As the Sun-Times reported last week, it shows Chicago closed the books on 2021 with a “total fund balance” of $679.1 million—$318.1 million of it “unassigned”—thanks to “recovering revenues impacted by” the pandemic and spending transferred to federal grant funds received for COVID response.

The rebound was on full display at O’Hare Airport, where operating revenues rose by $239.5 million or 26.5 percent.

That was thanks to increased terminal use charges and landing fees of ($176.1 million or 26.5 percent); a $49.2 million increase in concession revenues and a $14.2 million hike in hotel revenues “as the airport started to recover from the pandemic.”

Total flights originating at O’Hare and connecting through the airport — the industry calls those “enplanements” — rose from 15.35 million in 2020 to 26.9 million last year.

In 2019 — the last year before the pandemic — that total stood at 42.2 million. Total passengers were just over 54 million, up from 30.8 million the year before, but a far cry from the 84.6 million in 2019.

At Midway, total operating revenues rose by $33.1 million, “primarily due to a significant increase in passenger volume, terminal rental revenues and concessions.” Total aircraft operations stood at 185,956. That’s up from 150,198 in 2020, but still way down from the 232,084 in 2019.

Lightfoot is rightfully proud of having “climbed the ramp” to actuarial funding of Chicago’s four city employee pension funds.

But the audit by the accounting firm of Deloitte & Touche LLP shows how desperately Chicago still needs a long-term solution to its pension crisis.

That’s even after signing off on the Bally’s casino plan, touted as the $200 million-a-year salvation for police and fire pensions

The city’s total pension liability stands at $33.6 billion. That’s $700 million higher than it was at the close of 2019, when the pension liability rose by 5.6 percent.

With the mayoral election now just over six months away, Lightfoot has made virtually no long-term progress on pensions.

Early on, Lightfoot floated a plan for a state takeover of Chicago’s four city employee pension funds, only to be shot down cold by the governor.

“To be clear, the state is at just above junk status in its credit rating. So, there are not liabilities that can be adopted by the state that would not drive us into junk status. So, that is not something that we can do,” Pritzker said then with Lightfoot standing awkwardly at his side during a 2019 news conference highlighting the passage of his $45 billion capital bill.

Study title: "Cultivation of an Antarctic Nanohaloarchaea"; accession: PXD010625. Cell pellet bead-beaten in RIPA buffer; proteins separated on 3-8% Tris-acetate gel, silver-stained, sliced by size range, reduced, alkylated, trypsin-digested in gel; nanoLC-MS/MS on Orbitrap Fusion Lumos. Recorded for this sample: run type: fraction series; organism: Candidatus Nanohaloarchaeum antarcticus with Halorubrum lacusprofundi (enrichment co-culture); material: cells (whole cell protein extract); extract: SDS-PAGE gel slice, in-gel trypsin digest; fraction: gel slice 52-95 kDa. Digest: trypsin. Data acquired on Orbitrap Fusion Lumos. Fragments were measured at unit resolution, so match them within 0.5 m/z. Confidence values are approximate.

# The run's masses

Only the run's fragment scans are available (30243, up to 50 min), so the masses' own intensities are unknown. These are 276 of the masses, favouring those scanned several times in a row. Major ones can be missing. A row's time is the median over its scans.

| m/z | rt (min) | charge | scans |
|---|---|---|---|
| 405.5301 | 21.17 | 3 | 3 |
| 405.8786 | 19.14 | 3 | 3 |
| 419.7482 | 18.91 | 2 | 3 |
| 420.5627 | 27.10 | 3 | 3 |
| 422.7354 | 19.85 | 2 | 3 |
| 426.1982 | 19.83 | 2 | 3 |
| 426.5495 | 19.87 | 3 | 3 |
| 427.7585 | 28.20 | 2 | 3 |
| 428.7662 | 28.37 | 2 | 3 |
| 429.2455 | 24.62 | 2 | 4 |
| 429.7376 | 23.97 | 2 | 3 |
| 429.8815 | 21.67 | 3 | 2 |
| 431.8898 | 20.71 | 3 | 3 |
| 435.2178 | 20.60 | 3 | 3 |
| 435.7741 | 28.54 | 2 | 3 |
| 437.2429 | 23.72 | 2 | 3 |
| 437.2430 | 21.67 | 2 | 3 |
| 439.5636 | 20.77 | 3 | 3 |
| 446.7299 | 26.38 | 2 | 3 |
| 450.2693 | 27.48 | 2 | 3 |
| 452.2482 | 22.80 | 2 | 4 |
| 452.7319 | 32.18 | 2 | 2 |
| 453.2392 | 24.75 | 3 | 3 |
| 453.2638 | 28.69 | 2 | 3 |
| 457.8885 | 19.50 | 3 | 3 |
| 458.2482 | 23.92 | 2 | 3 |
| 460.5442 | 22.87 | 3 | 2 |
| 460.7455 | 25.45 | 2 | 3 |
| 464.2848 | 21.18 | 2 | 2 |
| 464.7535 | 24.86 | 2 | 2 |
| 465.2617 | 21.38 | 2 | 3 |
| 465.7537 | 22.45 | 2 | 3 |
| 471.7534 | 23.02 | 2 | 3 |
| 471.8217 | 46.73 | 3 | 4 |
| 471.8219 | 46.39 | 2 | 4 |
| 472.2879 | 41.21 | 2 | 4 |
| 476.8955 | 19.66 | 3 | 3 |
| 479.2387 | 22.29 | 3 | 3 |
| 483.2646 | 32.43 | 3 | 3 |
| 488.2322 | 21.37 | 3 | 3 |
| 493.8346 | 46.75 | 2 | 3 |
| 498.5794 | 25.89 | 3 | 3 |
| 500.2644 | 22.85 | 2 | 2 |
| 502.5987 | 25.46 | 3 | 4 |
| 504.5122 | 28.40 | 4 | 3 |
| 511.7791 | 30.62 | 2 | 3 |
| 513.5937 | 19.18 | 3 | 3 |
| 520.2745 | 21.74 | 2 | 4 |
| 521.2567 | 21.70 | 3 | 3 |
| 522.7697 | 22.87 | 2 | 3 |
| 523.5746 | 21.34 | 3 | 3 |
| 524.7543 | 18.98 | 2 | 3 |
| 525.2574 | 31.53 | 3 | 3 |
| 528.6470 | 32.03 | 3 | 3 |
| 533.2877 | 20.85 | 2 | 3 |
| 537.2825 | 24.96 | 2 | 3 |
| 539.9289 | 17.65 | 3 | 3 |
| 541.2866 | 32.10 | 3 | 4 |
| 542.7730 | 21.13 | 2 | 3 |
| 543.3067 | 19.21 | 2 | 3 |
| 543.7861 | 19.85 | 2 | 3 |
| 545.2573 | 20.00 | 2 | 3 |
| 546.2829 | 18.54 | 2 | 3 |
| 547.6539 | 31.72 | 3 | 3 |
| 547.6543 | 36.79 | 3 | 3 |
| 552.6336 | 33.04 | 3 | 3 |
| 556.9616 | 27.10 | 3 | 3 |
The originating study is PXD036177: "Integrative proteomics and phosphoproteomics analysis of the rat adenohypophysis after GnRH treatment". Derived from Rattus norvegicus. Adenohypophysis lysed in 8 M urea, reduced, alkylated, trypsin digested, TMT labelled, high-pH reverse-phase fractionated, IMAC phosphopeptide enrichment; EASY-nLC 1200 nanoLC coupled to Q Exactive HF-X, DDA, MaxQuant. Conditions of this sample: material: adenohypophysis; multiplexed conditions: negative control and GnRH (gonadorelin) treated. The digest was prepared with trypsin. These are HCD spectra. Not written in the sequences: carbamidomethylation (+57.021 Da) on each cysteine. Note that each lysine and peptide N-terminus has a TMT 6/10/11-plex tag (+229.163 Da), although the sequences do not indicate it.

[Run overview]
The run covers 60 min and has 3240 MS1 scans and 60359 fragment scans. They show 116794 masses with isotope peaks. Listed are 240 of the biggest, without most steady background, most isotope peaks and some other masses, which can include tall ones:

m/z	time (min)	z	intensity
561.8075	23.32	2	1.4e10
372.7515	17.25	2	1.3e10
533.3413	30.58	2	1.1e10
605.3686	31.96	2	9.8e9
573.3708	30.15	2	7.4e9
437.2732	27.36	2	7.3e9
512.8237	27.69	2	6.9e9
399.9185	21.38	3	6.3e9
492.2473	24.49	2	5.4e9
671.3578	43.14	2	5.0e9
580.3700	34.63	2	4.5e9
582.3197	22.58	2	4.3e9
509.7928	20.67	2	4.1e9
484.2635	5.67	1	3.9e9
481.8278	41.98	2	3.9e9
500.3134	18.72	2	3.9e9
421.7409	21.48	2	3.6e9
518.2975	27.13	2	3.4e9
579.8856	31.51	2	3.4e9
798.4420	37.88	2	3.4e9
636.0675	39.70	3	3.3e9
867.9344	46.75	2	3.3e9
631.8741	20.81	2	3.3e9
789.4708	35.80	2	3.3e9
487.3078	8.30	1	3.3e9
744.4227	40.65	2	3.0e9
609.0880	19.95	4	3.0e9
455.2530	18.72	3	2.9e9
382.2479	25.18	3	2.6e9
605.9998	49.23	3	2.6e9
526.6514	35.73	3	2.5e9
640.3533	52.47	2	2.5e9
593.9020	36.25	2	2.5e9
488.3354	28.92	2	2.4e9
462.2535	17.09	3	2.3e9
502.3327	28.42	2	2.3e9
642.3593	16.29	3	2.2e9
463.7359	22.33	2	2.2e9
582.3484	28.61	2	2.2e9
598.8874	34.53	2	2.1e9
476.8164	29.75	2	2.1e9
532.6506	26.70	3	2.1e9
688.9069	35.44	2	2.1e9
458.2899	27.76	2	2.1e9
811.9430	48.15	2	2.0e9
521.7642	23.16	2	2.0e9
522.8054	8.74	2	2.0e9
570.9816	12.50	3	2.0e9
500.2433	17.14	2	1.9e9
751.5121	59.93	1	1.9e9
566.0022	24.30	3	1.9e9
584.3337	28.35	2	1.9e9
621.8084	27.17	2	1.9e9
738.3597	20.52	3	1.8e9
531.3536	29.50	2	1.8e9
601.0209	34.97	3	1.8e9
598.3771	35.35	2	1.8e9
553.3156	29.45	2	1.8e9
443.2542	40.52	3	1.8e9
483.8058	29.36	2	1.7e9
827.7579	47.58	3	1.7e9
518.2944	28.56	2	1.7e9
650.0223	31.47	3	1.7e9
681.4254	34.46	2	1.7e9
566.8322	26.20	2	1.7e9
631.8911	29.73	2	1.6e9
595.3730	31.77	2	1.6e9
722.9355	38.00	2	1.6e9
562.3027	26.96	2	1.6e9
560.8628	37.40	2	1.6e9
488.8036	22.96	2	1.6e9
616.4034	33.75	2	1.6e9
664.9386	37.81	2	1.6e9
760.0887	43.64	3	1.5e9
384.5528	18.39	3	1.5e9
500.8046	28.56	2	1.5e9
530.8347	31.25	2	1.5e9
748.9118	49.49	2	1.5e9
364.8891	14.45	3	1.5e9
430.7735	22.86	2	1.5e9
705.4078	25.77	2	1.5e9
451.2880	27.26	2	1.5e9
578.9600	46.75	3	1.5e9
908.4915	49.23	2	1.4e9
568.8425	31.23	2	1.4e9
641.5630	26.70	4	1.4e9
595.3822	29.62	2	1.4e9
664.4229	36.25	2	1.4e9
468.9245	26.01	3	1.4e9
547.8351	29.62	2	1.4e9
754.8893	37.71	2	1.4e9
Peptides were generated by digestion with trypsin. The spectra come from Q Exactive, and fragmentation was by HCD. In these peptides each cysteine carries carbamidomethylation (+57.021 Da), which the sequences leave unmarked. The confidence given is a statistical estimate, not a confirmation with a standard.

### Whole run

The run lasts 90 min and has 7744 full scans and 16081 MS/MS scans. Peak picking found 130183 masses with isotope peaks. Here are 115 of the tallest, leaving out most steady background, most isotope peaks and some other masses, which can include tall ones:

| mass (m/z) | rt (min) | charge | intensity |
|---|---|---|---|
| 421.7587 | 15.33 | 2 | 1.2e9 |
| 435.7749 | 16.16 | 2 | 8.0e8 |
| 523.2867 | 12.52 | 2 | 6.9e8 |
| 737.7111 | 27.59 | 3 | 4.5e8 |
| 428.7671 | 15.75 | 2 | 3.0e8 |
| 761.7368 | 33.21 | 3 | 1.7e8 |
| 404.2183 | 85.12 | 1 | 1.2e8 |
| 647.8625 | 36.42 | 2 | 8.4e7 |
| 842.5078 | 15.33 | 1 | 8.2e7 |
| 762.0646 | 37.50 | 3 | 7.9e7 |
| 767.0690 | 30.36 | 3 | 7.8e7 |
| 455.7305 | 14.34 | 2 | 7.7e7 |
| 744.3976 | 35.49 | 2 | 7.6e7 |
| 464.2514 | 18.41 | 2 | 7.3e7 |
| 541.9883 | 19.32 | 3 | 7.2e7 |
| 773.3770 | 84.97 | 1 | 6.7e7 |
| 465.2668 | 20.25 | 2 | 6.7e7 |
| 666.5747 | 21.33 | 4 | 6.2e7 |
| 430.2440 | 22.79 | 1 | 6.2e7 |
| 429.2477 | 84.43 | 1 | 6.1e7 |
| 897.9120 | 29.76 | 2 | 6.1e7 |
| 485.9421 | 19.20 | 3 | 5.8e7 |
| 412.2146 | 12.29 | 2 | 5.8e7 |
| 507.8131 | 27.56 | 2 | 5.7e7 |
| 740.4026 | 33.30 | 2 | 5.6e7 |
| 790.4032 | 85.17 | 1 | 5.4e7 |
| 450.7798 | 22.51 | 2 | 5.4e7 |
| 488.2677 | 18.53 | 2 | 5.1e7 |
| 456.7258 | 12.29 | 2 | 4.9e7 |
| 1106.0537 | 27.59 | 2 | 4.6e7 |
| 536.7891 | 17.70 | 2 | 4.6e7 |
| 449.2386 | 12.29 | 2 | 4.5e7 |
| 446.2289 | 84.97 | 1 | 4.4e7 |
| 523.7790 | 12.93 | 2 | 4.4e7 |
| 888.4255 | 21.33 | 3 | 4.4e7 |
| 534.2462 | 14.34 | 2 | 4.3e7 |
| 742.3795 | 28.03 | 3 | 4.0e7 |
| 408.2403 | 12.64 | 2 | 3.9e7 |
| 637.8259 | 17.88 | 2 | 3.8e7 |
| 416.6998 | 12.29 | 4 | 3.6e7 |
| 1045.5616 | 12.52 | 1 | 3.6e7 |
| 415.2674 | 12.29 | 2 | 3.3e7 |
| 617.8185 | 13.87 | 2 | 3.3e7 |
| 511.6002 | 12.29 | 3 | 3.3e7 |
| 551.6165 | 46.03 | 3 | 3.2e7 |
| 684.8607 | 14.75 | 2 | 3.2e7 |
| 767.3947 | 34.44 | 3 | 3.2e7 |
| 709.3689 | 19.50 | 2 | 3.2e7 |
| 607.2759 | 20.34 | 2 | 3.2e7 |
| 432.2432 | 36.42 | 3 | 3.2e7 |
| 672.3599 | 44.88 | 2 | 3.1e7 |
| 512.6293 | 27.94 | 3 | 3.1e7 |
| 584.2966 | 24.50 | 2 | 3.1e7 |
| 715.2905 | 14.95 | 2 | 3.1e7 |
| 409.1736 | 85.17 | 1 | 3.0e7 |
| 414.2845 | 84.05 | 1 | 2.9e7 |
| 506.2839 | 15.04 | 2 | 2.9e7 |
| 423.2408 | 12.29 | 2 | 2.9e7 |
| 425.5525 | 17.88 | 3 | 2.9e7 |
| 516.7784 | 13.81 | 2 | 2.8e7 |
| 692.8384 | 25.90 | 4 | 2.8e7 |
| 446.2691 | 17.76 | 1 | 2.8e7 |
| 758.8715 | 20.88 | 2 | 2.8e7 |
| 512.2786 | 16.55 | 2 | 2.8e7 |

Last year, Pritzker made Chicago’s pension crisis infinitely worse.

He ignored the mayor’s plea to veto a bill boosting pensions for thousands of Chicago firefighters, arguing it would saddle beleaguered Chicago taxpayers with perpetual property tax increases and cripple the pension fund closest to insolvency.

The mayor has also alternately touted a sales tax on services and an increased real estate transfer tax on high-end purchases as a solution to Chicago’s pension crisis, but both plans have gained no traction in Springfield.

Lightfoot’s $16.7 billion 2022 budget sailed through the Council 35 to 15, thanks to an avalanche of federal stimulus funds paving the way for an unprecedented 30% increase in city spending.

Lightfoot moved up the budget process by a month to coincide with the unveiling of her plan to spend federal relief funds.

She ended up using 68% of it or $782.2 million for revenue replacement.

That freed up the city’s corporate fund to repay a $450 million line of credit used to eliminate a pandemic-induced shortfall and cancel $500 million in scoop-and-toss borrowing that saddles another generation of Chicagoans with debt and would have been necessary without the federal largesse.

Still, she managed to earmark $1.2 billion for new investments by pooling $563 million in federal money with the $660 million that represents the 2022 installment of her capital plan.

The year before, Lightfoot had balanced her budget by, in part, eliminating 614 Chicago Police Department vacancies and shrinking CPD by attrition.

This year, she increased CPD spending by $189 million — to just under $1.9 billion. Budget Director Susie Park has said the “full driver” of that increase is the new police contract, with its 20% pay raise over eight years.